reassure her as to that, so I proceeded to do so:

"Do not worry yourself, my dear. I am not by nature timid. I come of a
fighting stock which has sent out heroes, and I belong to a family
wherein is the gift of Second Sight. Why should we fear? We know!
Moreover, I saw you in that dress before. Teuta, I saw you and Rupert
married!" This time she herself it was that seemed disconcerted.

"Saw us married! How on earth did you manage to be there?"

"I was not there. My Seeing was long before! Tell me, dear, what day,
or rather what night, was it that you first saw Rupert?" She answered

"I do not know. Alas! I lost count of the days as I lay in the tomb in
that dreary Crypt."

"Was your--your clothing wet that night?" I asked.

"Yes. I had to leave the Crypt, for a great flood was out, and the
church was flooded. I had to seek help--warmth--for I feared I might
die. Oh, I was not, as I have told you, afraid of death. But I had
undertaken a terrible task to which I had pledged myself. It was for my
father's sake, and the sake of the Land, and I felt that it was a part of
my duty to live. And so I lived on, when death would have been relief.
It was to tell you all about this that I came to your room to-day. But
how did you see me--us--married?"

"Ah, my child!" I answered, "that was before the marriage took place.
The morn after the night that you came in the wet, when, having been
troubled in uncanny dreaming, I came to see if Rupert was a'richt, I lost
remembrance o' my dreaming, for the floor was all wet, and that took off
my attention. But later, the morn after Rupert used his fire in his room
for the first time, I told him what I had dreamt; for, lassie, my dear, I
saw ye as bride at that weddin' in fine lace o'er yer shrood, and
orange-flowers and ithers in yer black hair; an' I saw the stars in yer
bonny een--the een I love. But oh, my dear, when I saw the shrood, and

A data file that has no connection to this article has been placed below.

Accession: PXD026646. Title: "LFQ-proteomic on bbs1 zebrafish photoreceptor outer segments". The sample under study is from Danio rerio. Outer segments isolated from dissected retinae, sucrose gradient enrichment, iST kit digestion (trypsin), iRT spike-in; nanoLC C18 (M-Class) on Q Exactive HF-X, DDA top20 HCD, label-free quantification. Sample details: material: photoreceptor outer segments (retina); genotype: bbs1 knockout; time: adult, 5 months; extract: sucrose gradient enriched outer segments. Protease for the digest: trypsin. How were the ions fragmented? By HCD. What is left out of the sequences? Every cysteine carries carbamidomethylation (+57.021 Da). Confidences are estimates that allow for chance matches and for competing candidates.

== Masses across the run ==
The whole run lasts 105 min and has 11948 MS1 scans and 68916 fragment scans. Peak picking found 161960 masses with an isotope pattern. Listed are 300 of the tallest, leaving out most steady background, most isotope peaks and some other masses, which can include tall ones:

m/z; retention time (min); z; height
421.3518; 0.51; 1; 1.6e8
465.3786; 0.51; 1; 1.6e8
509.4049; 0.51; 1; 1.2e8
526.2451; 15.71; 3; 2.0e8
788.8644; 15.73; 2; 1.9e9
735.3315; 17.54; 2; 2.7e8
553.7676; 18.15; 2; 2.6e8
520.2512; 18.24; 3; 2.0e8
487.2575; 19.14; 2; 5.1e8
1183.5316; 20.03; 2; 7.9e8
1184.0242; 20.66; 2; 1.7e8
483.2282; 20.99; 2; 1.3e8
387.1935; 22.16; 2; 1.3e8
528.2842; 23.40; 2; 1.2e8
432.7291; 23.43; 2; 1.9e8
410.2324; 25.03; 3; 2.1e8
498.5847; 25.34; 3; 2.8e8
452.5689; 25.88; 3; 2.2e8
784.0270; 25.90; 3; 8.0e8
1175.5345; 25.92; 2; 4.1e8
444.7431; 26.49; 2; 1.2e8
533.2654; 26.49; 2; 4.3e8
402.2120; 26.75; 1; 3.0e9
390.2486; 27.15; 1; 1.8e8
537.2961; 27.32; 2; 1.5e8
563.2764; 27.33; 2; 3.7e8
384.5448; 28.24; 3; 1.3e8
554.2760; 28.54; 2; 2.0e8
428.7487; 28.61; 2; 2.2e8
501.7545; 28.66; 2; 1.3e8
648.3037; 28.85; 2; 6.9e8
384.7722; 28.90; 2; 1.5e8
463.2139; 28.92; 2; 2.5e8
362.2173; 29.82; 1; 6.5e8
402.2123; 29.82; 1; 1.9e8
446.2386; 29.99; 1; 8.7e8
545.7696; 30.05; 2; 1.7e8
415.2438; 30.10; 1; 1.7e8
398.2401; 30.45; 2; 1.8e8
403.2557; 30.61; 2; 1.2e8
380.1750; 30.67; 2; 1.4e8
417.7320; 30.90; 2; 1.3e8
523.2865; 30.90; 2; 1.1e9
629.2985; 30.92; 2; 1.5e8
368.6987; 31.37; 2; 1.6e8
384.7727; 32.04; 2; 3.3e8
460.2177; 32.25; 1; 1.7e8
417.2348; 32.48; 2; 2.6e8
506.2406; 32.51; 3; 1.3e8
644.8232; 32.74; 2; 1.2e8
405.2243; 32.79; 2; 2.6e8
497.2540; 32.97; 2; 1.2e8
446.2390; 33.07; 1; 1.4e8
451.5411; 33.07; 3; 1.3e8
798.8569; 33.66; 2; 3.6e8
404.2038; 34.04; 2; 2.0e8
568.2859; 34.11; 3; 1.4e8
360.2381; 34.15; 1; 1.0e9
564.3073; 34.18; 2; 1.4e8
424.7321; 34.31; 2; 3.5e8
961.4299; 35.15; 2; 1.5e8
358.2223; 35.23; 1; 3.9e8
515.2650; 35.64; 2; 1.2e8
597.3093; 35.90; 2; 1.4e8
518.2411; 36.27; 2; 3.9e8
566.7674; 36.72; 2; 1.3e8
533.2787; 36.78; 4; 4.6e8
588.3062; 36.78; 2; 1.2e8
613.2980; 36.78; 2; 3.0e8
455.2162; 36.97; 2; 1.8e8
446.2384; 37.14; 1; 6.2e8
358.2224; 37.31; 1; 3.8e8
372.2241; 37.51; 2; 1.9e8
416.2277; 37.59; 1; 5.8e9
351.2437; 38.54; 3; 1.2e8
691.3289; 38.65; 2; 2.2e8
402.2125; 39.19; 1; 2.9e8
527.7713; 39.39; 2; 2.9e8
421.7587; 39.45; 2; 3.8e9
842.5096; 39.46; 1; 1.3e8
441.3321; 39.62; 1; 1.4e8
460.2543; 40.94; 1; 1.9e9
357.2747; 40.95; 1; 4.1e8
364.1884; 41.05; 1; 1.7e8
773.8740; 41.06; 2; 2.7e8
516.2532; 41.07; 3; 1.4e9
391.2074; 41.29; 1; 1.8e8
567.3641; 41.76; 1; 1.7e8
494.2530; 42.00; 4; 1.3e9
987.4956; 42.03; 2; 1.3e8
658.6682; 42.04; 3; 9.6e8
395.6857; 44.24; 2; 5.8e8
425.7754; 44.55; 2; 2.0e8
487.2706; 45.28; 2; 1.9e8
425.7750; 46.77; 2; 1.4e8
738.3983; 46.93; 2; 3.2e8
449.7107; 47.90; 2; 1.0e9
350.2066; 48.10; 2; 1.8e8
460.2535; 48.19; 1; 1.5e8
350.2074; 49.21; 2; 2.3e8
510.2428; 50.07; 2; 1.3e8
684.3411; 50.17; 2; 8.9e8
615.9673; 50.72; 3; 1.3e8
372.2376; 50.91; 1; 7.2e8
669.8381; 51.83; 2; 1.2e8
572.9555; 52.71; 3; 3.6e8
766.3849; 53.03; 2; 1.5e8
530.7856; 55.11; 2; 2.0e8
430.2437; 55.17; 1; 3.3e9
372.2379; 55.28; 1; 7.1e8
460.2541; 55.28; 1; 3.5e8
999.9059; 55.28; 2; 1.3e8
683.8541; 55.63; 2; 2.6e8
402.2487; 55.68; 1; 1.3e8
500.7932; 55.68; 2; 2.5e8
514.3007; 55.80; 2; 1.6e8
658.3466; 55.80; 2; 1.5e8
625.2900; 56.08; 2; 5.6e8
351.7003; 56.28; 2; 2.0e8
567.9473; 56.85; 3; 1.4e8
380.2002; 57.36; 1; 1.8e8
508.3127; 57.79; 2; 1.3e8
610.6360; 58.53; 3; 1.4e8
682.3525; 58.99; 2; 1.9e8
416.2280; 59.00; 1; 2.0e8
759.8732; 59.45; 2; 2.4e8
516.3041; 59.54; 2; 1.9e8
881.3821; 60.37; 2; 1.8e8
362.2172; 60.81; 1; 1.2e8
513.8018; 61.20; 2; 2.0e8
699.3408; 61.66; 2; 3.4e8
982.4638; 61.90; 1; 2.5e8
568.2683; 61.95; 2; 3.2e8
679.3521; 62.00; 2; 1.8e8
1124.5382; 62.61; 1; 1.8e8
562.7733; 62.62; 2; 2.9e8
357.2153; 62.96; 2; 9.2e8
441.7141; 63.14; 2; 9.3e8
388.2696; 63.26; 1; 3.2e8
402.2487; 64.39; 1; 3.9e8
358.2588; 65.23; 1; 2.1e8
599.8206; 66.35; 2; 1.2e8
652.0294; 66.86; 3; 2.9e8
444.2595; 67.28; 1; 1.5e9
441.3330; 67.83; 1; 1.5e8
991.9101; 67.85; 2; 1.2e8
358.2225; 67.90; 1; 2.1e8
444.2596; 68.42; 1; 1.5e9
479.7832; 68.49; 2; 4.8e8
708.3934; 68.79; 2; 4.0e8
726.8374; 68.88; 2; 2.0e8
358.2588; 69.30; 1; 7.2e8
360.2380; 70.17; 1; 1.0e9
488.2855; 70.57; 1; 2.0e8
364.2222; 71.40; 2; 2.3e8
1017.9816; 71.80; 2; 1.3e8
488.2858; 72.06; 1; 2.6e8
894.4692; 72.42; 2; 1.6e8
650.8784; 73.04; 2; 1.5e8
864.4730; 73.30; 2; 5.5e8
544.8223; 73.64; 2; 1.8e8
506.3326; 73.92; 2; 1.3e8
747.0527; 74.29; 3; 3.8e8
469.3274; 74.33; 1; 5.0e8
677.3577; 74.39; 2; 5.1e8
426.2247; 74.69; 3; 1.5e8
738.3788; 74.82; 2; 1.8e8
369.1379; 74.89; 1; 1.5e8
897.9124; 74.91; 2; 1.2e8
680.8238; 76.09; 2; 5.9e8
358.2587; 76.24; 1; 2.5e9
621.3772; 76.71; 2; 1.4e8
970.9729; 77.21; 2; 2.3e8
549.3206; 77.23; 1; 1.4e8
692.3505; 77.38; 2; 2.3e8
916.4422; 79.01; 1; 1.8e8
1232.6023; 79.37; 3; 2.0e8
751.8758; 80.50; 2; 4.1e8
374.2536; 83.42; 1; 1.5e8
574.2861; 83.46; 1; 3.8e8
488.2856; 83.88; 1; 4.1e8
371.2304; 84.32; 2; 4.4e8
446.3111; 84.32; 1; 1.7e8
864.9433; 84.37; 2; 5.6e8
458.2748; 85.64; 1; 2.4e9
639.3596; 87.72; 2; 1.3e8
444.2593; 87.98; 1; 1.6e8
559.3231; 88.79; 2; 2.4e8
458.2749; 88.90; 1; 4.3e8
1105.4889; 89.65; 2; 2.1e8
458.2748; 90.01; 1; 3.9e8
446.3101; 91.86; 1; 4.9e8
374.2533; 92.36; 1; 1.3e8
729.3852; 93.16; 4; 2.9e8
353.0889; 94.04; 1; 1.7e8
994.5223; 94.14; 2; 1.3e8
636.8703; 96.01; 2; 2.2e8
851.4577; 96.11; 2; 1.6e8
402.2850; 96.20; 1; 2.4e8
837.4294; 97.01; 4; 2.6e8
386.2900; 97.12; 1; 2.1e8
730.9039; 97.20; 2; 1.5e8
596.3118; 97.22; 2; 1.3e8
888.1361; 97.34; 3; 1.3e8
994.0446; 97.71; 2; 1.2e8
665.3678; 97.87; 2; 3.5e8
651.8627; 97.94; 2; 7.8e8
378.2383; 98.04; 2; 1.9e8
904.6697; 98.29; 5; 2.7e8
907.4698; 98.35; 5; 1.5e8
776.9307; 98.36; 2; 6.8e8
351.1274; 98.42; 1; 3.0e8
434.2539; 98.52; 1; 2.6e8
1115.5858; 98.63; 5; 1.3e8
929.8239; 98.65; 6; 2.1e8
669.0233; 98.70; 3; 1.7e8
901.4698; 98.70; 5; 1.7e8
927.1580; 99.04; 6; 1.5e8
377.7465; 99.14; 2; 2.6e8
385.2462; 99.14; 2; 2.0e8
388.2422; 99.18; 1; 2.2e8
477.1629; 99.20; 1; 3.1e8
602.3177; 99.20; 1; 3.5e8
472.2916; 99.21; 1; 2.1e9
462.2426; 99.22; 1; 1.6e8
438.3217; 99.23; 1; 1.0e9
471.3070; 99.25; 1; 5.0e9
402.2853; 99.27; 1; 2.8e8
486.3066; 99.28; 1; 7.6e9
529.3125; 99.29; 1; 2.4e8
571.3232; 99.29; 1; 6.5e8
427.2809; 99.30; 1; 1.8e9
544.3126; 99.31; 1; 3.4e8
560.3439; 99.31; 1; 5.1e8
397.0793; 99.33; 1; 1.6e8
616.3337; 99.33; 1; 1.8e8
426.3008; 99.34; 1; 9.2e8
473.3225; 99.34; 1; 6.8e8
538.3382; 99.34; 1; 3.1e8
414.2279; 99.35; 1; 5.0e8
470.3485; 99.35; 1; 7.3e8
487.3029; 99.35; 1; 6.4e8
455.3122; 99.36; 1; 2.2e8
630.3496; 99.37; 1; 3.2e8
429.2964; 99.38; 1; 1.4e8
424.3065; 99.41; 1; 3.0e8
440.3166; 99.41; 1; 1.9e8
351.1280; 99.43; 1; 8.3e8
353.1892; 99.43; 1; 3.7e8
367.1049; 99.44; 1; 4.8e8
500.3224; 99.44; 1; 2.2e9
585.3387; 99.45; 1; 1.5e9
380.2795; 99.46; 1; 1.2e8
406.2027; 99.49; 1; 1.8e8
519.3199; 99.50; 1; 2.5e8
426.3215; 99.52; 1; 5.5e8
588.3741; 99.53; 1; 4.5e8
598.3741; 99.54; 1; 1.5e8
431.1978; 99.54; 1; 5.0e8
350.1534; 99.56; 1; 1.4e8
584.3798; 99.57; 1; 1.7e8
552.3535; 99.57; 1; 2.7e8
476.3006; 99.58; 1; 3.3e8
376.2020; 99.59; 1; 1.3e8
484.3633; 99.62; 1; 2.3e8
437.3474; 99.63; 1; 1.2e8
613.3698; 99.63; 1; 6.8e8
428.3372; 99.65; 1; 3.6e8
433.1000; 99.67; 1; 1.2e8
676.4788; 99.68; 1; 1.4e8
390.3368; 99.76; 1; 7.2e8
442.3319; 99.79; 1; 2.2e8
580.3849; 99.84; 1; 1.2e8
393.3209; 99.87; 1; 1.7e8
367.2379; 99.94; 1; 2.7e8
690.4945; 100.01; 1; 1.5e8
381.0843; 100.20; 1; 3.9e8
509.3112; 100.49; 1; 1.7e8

kent what it might mean, I expeckit to see the worms crawl round yer
feet. But do ye ask yer man to tell ye what I tell't him that morn.
'Twill interest ye to know how the hairt o' men can learn by dreams. Has
he ever tellt ye aught o' this?"

"No, dear," she said simply. "I think that perhaps he was afraid that
one or other of us, if not both, might be upset by it if he did. You
see, he did not tell you anything at all of our meeting, though I am sure
that he will be glad when he knows that we both know all about it, and
have told each other everything."

That was very sweet of her, and very thoughtful in all ways, so I said
that which I thought would please her best--that is, the truth:

"Ah, lassie, that is what a wife should be--what a wife should do.
Rupert is blessed and happy to have his heart in your keeping."

I knew from the added warmth of her kiss what I had said had pleased her.

Letter from Ernest Roger Halbard Melton, Humcroft, Salop, to
Rupert Sent Leger, Vissarion, Land of the Blue Mountains.

July 29, 1907.


We have heard such glowing accounts of Vissarion that I am coming out
to see you. As you are yourself now a landowner, you will understand
that my coming is not altogether a pleasure. Indeed, it is a duty
first. When my father dies I shall be head of the family--the family
of which Uncle Roger, to whom we were related, was a member. It is
therefore meet and fitting that I should know something of our family
branches and of their Seats. I am not giving you time for much
warning, so am coming on immediately--in fact, I shall arrive almost
as soon as this letter. But I want to catch you in the middle of
your tricks. I hear that the Blue Mountaineer girls are peaches, so
don't send them all away when you hear I'm coming!

Do send a yacht up to Fiume to meet me. I hear you have all sorts of
craft at Vissarion. The MacSkelpie, I hear, said you received her as
a Queen; so I hope you will do the decent by one of your own flesh
and blood, and the future Head of the House at that. I shan't bring
much of a retinue with me. I wasn't made a billionaire by old
Roger, so can only take my modest "man Friday"--whose name is
Jenkinson, and a Cockney at that. So don't have too much gold lace
and diamond-hilted scimitars about, like a good chap, or else he'll
want the very worst--his wyges ryzed. That old image Rooke that came
over for Miss McS., and whom by chance I saw at the attorney man's,
might pilot me down from Fiume. The old
gentleman-by-Act-of-Parliament Mr. Bingham Trent (I suppose he has
hyphened it by this time) told me that Miss McS. said he "did her